Until you fall in love with yourself, you will battle the same weight issues you’ve always battled.
Until you accept your body and yourself as you are, you will never lose weight and keep it off. You might be successful for a little while in losing it, but you’ll gain it back, sometimes even more weight than you lost to begin with, if you refuse to accept and love yourself.
The same behaviors that made you gain weight will come back.
The same thoughts and judgements that led to eating more will come back.
The same “comfort” eating that actually brings discomfort.
The same hiding and denial that makes you want to shrink from living your life the way you want to.
The same feelings of disgust, shame, anger, frustration and anxiety will resurface again and again.
If you think, I’ll love myself when I’m skinny, when I’m fit, when I don’t have this tire around my middle, you will always be looking for that love somewhere else, and in your particular case you’ll look for that love in food.
You need to love yourself NOW – as you are right now.
When you do love yourself, wholly, completely, fully, and without judgement about what your body looks like, the eating stuff will fall into place. It won’t feel like such a big struggle.
I know it feels like a big struggle now. And you wonder how you can just let go of the hate for your body, the hate for your size or shape, the hate for yourself for what or how much food you put in your mouth. The hate you feel for yourself sometimes.
It’s not as complicated as we make it out to be.
You have to let go of this idea you have about yourself – that you are unloveable and broken.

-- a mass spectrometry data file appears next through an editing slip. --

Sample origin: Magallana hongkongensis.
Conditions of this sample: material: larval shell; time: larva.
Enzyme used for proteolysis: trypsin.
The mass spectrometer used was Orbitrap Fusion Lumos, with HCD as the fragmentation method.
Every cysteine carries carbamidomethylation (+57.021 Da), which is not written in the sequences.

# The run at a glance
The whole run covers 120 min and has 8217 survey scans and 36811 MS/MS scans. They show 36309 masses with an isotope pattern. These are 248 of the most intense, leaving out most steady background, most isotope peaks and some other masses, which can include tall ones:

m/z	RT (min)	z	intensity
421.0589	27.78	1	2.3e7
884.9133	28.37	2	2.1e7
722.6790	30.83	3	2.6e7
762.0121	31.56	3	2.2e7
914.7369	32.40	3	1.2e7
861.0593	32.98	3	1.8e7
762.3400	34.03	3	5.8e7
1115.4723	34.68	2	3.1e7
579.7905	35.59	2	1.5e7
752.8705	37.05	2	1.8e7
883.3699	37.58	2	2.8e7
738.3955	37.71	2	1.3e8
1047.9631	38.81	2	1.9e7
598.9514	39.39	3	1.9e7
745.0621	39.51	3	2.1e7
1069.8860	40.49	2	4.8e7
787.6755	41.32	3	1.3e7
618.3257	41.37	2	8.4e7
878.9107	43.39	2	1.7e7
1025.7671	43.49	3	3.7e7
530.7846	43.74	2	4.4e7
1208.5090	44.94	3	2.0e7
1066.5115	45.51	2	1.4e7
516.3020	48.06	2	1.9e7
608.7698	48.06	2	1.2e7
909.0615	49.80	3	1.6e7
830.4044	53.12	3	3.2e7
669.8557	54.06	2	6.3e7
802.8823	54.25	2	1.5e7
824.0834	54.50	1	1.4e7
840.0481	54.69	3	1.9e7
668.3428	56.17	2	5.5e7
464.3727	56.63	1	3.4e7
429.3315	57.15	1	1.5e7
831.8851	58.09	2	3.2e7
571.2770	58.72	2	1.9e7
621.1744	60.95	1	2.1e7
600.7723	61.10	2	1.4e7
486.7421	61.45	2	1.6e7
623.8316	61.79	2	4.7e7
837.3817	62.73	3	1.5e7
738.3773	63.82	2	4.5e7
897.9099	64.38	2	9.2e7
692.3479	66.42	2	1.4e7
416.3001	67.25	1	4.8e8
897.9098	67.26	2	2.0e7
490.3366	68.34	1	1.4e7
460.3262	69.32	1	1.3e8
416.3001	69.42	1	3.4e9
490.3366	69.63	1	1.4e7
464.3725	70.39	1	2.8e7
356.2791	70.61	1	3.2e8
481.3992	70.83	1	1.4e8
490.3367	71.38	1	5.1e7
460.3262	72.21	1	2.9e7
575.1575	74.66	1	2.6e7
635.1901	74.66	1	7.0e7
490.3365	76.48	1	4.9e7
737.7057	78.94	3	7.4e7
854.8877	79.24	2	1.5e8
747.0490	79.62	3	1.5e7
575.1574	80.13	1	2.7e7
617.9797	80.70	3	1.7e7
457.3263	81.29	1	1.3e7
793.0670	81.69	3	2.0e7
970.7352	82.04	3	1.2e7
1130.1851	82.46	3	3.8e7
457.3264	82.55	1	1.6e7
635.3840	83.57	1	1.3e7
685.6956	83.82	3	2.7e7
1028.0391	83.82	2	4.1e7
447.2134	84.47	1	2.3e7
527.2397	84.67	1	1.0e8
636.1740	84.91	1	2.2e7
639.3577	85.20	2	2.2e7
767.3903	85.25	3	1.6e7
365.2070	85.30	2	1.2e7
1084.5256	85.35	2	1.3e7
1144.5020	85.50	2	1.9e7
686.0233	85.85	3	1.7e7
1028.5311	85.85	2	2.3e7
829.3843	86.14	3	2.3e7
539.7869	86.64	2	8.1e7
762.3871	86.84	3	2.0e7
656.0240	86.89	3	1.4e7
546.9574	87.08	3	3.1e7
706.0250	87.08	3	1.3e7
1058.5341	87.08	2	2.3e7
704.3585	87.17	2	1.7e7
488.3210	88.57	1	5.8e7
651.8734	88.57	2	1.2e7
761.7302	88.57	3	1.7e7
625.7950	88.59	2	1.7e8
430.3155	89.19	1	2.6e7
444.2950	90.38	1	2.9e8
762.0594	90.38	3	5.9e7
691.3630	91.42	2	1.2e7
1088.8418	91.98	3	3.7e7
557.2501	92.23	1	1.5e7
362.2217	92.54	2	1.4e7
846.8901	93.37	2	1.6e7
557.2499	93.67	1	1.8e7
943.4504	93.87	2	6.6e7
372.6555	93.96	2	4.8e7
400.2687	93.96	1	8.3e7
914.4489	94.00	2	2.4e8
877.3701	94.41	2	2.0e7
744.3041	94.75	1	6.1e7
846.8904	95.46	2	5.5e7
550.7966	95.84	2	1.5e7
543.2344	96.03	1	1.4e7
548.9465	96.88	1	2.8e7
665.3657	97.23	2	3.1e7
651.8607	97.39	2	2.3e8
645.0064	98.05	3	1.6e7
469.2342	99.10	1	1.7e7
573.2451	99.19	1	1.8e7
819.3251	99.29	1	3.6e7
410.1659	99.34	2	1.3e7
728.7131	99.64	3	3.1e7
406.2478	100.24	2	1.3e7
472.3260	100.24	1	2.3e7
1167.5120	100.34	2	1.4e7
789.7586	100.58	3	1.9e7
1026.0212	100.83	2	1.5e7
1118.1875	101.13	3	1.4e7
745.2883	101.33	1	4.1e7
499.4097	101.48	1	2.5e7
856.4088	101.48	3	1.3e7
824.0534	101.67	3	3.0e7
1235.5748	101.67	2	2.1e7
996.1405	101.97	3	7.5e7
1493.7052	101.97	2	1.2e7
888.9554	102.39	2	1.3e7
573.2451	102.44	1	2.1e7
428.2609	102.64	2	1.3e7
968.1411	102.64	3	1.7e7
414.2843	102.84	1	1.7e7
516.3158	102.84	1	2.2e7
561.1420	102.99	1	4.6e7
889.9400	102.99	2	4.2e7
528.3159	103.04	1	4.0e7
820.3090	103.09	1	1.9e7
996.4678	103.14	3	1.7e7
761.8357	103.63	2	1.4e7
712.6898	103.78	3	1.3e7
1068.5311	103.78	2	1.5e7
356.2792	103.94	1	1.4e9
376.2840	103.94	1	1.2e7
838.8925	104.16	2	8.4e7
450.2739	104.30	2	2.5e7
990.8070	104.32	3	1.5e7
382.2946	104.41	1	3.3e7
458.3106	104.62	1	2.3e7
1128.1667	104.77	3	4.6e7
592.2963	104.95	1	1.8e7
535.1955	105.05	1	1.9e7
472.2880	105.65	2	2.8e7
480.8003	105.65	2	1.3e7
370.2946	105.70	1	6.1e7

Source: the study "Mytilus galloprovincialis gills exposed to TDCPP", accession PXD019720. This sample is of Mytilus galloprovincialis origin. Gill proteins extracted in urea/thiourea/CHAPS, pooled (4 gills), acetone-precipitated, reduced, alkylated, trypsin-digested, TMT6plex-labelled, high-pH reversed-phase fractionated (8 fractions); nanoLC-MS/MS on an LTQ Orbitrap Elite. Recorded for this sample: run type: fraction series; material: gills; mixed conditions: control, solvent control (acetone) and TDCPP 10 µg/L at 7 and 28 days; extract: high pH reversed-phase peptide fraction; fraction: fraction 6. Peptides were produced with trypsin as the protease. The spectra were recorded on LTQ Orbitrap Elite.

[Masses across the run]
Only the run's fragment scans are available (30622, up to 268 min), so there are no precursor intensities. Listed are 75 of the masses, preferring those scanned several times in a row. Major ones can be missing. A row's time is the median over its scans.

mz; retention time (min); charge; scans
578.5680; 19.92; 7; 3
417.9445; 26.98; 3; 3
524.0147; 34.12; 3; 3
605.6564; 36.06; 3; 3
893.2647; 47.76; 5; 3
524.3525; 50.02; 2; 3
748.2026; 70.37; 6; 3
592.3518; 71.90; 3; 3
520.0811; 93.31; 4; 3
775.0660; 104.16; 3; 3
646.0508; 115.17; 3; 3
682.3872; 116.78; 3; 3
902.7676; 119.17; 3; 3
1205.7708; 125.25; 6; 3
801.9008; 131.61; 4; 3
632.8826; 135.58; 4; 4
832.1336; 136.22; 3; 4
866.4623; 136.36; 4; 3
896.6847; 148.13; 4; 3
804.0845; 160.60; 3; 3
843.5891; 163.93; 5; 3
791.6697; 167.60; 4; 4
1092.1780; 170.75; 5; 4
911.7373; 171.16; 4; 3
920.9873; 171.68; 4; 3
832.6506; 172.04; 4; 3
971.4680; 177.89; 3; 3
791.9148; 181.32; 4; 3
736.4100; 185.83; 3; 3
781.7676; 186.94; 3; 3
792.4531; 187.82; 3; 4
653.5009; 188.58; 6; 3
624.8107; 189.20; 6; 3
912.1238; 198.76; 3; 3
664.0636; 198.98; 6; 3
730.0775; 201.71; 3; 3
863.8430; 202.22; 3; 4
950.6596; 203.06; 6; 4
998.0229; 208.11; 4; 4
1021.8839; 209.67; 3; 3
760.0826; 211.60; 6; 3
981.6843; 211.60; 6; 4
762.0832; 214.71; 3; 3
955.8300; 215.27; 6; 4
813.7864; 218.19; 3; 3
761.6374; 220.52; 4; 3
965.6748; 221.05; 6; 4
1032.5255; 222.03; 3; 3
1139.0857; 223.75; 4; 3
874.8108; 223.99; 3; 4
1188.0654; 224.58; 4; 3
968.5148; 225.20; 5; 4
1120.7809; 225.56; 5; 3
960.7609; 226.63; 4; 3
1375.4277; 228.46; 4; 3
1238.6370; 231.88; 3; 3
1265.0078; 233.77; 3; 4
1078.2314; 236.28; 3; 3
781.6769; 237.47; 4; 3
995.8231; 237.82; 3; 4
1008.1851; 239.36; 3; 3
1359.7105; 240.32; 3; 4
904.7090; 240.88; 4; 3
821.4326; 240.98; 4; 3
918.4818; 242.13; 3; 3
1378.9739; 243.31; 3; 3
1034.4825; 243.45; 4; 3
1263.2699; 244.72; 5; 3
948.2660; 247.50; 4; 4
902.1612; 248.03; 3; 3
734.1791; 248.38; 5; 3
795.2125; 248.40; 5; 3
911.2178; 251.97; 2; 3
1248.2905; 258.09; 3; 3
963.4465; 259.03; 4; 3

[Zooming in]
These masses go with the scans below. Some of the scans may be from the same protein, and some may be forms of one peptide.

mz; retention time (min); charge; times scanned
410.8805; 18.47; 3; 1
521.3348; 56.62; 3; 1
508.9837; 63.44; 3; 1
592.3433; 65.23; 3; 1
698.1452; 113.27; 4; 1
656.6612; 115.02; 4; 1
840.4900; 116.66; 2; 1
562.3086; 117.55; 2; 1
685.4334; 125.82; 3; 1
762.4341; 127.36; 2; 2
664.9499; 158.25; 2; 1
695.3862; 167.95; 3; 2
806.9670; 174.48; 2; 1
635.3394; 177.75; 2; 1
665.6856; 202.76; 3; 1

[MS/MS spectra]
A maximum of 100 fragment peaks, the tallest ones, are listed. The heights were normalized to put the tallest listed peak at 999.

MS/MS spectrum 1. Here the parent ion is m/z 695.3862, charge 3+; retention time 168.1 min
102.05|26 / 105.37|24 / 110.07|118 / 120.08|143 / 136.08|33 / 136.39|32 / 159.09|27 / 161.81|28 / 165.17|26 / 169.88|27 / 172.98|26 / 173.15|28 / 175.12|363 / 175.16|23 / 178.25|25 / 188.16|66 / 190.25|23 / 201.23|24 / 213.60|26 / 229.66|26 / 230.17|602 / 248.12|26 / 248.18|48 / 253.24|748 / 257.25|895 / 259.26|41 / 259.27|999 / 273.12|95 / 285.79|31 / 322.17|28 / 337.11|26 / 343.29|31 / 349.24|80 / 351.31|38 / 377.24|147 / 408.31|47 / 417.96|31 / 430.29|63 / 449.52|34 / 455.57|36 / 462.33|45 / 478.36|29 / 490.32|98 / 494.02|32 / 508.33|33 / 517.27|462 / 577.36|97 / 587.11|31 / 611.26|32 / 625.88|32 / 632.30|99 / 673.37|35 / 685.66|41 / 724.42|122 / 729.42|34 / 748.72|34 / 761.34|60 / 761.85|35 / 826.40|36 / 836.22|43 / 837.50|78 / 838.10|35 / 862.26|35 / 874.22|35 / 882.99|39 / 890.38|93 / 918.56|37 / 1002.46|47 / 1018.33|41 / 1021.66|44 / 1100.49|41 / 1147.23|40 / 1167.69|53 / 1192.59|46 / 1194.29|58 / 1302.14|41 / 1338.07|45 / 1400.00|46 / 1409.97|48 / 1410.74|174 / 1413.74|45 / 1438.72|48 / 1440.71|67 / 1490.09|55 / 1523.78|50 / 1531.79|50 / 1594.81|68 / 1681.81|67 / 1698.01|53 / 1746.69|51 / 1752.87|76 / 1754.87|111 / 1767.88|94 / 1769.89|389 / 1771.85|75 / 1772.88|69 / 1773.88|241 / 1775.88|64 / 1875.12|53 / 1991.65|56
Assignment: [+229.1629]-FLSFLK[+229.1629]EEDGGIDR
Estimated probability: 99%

It’s not any different than when we want to move on from unhappiness in our relationships.
Let’s imagine that you’ve had a huge argument with a friend or family member who you love. I’m sure you’ve experienced this before! For awhile, you are more mad or angry at the other person than you are sad that the relationship is strained. You want to feel “right” or feel your anger more than you want to admit any wrong doing or to give them forgiveness. You hold on to the anger, the pain, the stress of the fight for a while because it is serving you in some way. But there comes a point where it hurts more to still be angry. It takes more effort to maintain the distance between you and this person than it would to just forgive them or let go of the discord. We usually can’t forgive them immediately after a fight – emotions are too high and we need time and space before we have the clarity to allow us to take that step. But eventually, if we want to move on in our lives or move forward with this relationship we have to forgive, we have to LET GO. Not really for them – but for ourselves. If we don’t, it will continue to weigh us down. The anger and negativity will fill other parts of our lives. We usually come to a place where we see more value in letting go than holding on to the old grudge and when we do finally do decide to forgive, it’s actually without a lot of fan fare.
It’s actually really easy to do. It’s not easy when we’re not ready . . .but when you get to a place where the pain of not forgiving is greater than letting go and forgiving – it’s actually quite easy. The repairing of the relationship may take additional work and time (just like repairing our relationship with food) but giving forgiveness, letting go and choosing love is more straightforward.